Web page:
Objective. To determine in a representative sample of full-term urban newborns of English-speaking mothers whether an immediate or late dose-response effect could be demonstrated between prenatal cocaine exposure and newborn neurobehavioral performance, controlling for confounding factors. Methods. The Neonatal Behavioral Assessment Scale (NBAS) was administered by masked examiners to a total sample of 251 clinically healthy, full-term infants at 2 days and/or 17 days. Three in utero cocaine exposure groups were defined: heavily exposed (n = 44, >75th percentile self-reported days of use during pregnancy and/or >75th percentile of meconium benzoylecognine concentration); lightly exposed (n = 79, less than both 75th percentiles); and unexposed (n = 101, no positive biological or self-report marker). At the 3-week examination there were 38 heavily exposed, 73 lightly exposed, and 94 unexposed infants. Controlling for infant birth weight, gestational age, infant age at the time of examination, mothers' age, perinatal risk, obstetric medication, and alcohol, marijuana, and cigarette use, a regression analysis evaluated the effects of levels of cocaine exposure on NBAS performance. Results. No neurobehavioral effects of exposure on the newborn NBAS cluster scores or on the qualifier scores were found when confounders were controlled for at 2 to 3 days of age. At 3 weeks, after controlling for covariates, a significant dose effect was observed, with heavily exposed infants showing poorer state regulation and greater excitability. Conclusions. These findings demonstrate specific dose-related effects of cocaine on 3-week neurobehavioral performance, particularly for the regulation of arousal, which was not observed in the first few days of life.
Background. Cocaine acts in the central nervous system by increasing dopamine release and inhibiting the reuptake of dopamine and other monoaminergic neurotransmitters. Prenatal cocaine exposure may cause neurochemical changes in developing monoaminergic neurons and might alter brain structure and function. No data have been published on central nervous system monoamine precursors and metabolites in human neonates exposed prenatally to cocaine. Methods. Cerebrospinal fluid (CSF) was obtained from neonates undergoing lumbar puncture to rule out infection. The CSF was analyzed for the neurotransmitter precursors and metabolites tryptophan, tyrosine, 3-methoxy-4-hydroxyphenylglycol, homovanillic acid, and 5-hydroxyindoleacetic acid. Drug exposure was ascertained by medical record review and urine and meconium assays. Results. Eleven neonates were cocaine-exposed, based on positive meconium or urine assays for benzoylecgonine; 20 were unexposed, based on both negative history and assay. The exposed and unexposed groups did not differ significantly in gender, perinatal stress, clinical illness, or exposure to other illicit drugs, but did differ in mean gestational age, growth parameters, and exposure to cigarettes. Cocaine-exposed neonates had significantly lower levels of CSF homovanillic acid (mean 148.1 vs 218.5 ng/mL, P = .01). The magnitude of this difference was similar after correcting for each of four potential confounding factors, although no longer statistically significant in all cases (P values ranged from .044 to .17). No significant differences were observed for tyrosine, tryptophan, 5-hydroxyindoleacetic acid, or 3-methoxy-4-hydroxyphenylglycol. Conclusions. These preliminary results suggest an association between prenatal cocaine exposure and decreased CSF homovanillic acid, the principal metabolite of dopamine. Prenatal cocaine exposure may result in changes in central dopaminergic systems in the human neonate.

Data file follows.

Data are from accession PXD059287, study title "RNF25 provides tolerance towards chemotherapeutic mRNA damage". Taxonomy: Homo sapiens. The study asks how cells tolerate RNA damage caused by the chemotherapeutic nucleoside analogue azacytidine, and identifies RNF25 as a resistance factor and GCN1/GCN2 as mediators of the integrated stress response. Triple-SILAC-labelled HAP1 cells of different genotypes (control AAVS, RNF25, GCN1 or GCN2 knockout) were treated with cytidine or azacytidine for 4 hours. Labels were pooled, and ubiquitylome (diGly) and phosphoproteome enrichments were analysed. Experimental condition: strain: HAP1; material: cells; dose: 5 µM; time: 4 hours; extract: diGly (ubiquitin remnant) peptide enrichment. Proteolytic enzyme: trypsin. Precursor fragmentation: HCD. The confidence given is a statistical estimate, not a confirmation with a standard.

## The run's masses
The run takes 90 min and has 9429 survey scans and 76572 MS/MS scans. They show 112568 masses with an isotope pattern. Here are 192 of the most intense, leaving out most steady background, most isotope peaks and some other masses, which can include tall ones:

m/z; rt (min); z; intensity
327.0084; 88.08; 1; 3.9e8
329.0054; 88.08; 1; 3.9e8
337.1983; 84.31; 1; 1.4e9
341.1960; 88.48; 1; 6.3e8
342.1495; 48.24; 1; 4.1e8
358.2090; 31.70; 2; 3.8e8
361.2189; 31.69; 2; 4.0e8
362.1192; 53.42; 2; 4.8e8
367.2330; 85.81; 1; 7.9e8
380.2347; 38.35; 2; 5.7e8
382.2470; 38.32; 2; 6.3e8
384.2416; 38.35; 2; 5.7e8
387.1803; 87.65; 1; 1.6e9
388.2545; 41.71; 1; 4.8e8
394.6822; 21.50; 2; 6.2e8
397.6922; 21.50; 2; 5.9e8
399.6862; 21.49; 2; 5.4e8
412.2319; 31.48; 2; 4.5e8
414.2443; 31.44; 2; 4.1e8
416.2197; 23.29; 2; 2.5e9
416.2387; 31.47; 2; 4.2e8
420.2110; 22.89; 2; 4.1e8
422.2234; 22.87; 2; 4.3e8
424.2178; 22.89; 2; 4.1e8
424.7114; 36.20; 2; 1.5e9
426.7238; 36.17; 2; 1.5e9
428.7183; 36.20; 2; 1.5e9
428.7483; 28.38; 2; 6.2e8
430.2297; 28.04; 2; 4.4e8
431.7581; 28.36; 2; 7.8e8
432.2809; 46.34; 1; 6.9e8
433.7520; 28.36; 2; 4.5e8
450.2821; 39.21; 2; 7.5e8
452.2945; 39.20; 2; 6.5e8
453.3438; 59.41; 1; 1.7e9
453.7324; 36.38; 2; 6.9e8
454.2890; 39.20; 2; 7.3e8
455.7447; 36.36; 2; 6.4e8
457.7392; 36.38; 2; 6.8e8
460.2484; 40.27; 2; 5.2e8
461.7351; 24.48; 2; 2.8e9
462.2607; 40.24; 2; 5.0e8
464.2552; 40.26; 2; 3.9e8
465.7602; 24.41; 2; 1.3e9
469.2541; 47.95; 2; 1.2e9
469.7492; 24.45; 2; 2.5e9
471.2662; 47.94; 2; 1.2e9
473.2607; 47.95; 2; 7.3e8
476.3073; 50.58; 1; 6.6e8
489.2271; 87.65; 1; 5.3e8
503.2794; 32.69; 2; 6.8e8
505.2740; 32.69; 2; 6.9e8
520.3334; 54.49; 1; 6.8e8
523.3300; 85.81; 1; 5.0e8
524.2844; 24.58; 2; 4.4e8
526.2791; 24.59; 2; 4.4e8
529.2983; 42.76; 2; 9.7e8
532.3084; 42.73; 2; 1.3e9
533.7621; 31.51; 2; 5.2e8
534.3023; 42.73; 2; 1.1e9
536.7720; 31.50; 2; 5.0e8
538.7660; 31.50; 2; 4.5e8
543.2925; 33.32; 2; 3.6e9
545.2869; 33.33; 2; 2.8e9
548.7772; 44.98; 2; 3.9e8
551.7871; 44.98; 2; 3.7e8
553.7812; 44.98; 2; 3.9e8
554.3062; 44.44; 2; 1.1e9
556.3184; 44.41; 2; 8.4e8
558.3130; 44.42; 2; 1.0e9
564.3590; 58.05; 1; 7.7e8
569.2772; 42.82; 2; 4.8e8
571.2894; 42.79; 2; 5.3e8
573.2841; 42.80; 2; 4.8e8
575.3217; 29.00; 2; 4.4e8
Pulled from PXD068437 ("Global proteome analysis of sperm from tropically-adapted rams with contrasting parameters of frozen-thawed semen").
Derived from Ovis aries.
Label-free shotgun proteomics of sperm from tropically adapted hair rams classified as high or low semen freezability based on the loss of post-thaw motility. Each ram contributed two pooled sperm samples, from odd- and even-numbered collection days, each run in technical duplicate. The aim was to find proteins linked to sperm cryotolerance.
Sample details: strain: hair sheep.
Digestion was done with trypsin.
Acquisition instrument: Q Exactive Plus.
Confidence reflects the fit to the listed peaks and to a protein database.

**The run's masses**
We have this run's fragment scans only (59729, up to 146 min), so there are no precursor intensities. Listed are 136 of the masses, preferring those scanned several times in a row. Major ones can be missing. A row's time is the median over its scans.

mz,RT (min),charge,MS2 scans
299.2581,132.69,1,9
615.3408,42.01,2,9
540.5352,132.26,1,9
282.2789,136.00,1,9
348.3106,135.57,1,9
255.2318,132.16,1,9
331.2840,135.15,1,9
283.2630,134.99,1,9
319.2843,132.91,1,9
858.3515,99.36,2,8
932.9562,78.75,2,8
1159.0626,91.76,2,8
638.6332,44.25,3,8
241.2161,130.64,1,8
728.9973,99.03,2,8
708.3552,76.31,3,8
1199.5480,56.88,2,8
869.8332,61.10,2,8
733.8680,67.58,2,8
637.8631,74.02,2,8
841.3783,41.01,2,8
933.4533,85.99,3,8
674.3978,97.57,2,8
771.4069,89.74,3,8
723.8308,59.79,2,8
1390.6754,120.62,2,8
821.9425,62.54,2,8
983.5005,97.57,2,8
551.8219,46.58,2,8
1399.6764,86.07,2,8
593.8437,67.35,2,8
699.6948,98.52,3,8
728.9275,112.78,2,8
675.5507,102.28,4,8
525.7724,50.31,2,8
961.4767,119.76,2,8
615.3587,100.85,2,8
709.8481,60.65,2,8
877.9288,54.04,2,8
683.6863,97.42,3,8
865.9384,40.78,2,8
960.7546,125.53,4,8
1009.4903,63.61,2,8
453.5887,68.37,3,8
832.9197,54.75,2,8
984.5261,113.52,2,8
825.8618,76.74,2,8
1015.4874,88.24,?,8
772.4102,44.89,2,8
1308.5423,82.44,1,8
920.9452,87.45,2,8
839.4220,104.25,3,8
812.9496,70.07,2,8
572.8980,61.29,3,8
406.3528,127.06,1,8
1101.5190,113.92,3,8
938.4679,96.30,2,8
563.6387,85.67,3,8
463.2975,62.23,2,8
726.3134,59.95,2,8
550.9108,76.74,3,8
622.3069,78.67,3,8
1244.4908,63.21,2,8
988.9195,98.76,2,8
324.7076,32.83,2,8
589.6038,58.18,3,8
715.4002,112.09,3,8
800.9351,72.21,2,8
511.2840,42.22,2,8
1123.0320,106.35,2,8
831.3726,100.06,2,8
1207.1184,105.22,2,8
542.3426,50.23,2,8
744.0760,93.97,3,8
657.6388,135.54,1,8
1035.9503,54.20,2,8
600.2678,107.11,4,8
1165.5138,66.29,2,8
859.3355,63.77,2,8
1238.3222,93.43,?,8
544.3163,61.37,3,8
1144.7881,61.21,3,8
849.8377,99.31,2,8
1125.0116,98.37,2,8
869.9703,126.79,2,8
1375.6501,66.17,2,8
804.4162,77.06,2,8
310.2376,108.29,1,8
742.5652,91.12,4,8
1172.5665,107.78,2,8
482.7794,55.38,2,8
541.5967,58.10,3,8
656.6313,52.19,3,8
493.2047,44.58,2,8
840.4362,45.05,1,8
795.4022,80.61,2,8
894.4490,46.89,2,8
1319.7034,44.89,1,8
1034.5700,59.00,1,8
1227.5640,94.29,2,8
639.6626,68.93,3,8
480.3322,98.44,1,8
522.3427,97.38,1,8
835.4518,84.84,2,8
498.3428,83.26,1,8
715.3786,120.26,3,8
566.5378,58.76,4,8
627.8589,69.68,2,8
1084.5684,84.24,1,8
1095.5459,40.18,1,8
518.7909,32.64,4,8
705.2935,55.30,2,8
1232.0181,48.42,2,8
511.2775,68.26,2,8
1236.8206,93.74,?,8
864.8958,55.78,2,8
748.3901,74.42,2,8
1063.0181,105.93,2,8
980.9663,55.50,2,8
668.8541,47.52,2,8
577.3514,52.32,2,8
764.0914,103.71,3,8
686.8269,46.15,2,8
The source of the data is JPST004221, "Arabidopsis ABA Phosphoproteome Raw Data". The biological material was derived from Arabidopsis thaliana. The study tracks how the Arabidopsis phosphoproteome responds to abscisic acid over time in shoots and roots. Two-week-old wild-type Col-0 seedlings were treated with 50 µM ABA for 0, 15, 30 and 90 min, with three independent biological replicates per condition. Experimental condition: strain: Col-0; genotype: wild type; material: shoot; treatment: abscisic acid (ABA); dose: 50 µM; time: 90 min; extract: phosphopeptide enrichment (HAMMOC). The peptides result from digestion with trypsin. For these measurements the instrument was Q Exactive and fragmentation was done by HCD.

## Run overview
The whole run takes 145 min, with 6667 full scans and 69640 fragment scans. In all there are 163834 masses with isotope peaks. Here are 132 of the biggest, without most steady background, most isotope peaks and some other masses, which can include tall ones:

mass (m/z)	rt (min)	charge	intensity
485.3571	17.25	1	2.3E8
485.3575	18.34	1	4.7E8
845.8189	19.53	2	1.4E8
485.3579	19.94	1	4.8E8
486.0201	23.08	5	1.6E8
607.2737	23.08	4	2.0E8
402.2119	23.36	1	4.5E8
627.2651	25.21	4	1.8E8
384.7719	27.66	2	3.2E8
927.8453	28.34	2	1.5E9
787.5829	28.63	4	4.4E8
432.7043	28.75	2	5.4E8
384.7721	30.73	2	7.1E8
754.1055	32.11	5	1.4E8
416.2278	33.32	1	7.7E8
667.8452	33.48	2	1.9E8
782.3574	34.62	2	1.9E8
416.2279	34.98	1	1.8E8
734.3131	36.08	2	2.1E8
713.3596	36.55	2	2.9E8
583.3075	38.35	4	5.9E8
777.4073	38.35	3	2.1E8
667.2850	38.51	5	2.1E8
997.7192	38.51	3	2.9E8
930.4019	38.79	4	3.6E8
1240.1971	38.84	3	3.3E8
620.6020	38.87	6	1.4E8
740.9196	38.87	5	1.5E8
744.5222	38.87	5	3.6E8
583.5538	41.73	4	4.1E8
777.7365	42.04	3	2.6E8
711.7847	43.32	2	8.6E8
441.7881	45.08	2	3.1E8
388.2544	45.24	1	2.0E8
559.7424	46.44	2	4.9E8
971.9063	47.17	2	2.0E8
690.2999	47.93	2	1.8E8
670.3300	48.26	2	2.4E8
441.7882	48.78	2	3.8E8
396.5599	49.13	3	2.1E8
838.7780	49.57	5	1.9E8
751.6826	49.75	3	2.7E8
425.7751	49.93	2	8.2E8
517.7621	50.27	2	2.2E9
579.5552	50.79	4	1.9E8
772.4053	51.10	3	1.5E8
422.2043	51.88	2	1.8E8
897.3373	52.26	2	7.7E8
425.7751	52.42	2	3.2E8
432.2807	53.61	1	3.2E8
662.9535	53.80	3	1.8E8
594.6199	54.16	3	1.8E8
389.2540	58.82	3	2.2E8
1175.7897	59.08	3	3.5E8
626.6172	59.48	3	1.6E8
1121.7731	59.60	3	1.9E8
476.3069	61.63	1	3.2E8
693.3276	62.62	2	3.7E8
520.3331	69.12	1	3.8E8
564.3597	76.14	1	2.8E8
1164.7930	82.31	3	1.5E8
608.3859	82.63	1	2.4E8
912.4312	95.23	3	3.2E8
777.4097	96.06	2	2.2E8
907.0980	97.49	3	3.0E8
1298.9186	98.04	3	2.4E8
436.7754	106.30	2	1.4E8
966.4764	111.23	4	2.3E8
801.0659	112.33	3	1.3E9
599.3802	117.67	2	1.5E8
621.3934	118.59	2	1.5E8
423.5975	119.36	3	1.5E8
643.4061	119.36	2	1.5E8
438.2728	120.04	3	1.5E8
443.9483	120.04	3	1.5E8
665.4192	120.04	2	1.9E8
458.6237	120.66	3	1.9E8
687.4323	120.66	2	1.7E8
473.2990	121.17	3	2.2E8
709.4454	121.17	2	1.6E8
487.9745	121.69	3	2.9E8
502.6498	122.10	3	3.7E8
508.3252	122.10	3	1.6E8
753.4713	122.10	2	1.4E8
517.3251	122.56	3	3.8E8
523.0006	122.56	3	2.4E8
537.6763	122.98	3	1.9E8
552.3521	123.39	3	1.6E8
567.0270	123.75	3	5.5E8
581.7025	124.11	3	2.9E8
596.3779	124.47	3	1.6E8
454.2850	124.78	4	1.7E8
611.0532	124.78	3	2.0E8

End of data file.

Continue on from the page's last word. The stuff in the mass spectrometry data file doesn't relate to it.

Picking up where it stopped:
Twenty newborns, 12 with prenatal exposure to cocaine and an unexposed control group of 8, were studied to determine concentrations of circulating catecholamines and their relationship to newborn behavior. Birth weight of the cocaine-exposed neonates was significantly lower than that of the control group. Gestational age, length, and head circumference of the cocaine-exposed neonates were also lower, although the differences did not reach statistical significance. Between 24 and 48 hours of age, circulating concentrations of norepinephrine, dopamine, and the catecholamine precursor dihydroxyphenylalanine were measured and behavior was assessed using the Neonatal Behavioral Assessment Scale. Mean dihydroxyphenylalanine concentrations were increased in the cocaine-exposed newborns (10.3 ng/mL vs 5.9 ng/mL, P = .055), while there was no difference between the groups in mean norepinephrine or dopamine concentrations. There was a significant negative correlation between norepinephrine concentration and orientation cluster score for the cocaine-exposed newborns (rp2 .6979,P .005). Norepinephrine concentration did not correlate with the score for any other behavioral cluster, nor did dopamine or dihydroxyphenylalanine concentration correlate with the score for any cluster. These preliminary data from a pilot study suggest that catecholamine activity is increased in cocaine-exposed newborns and may play a role in neurobehavioral disturbances associated with prenatal exposure to this drug.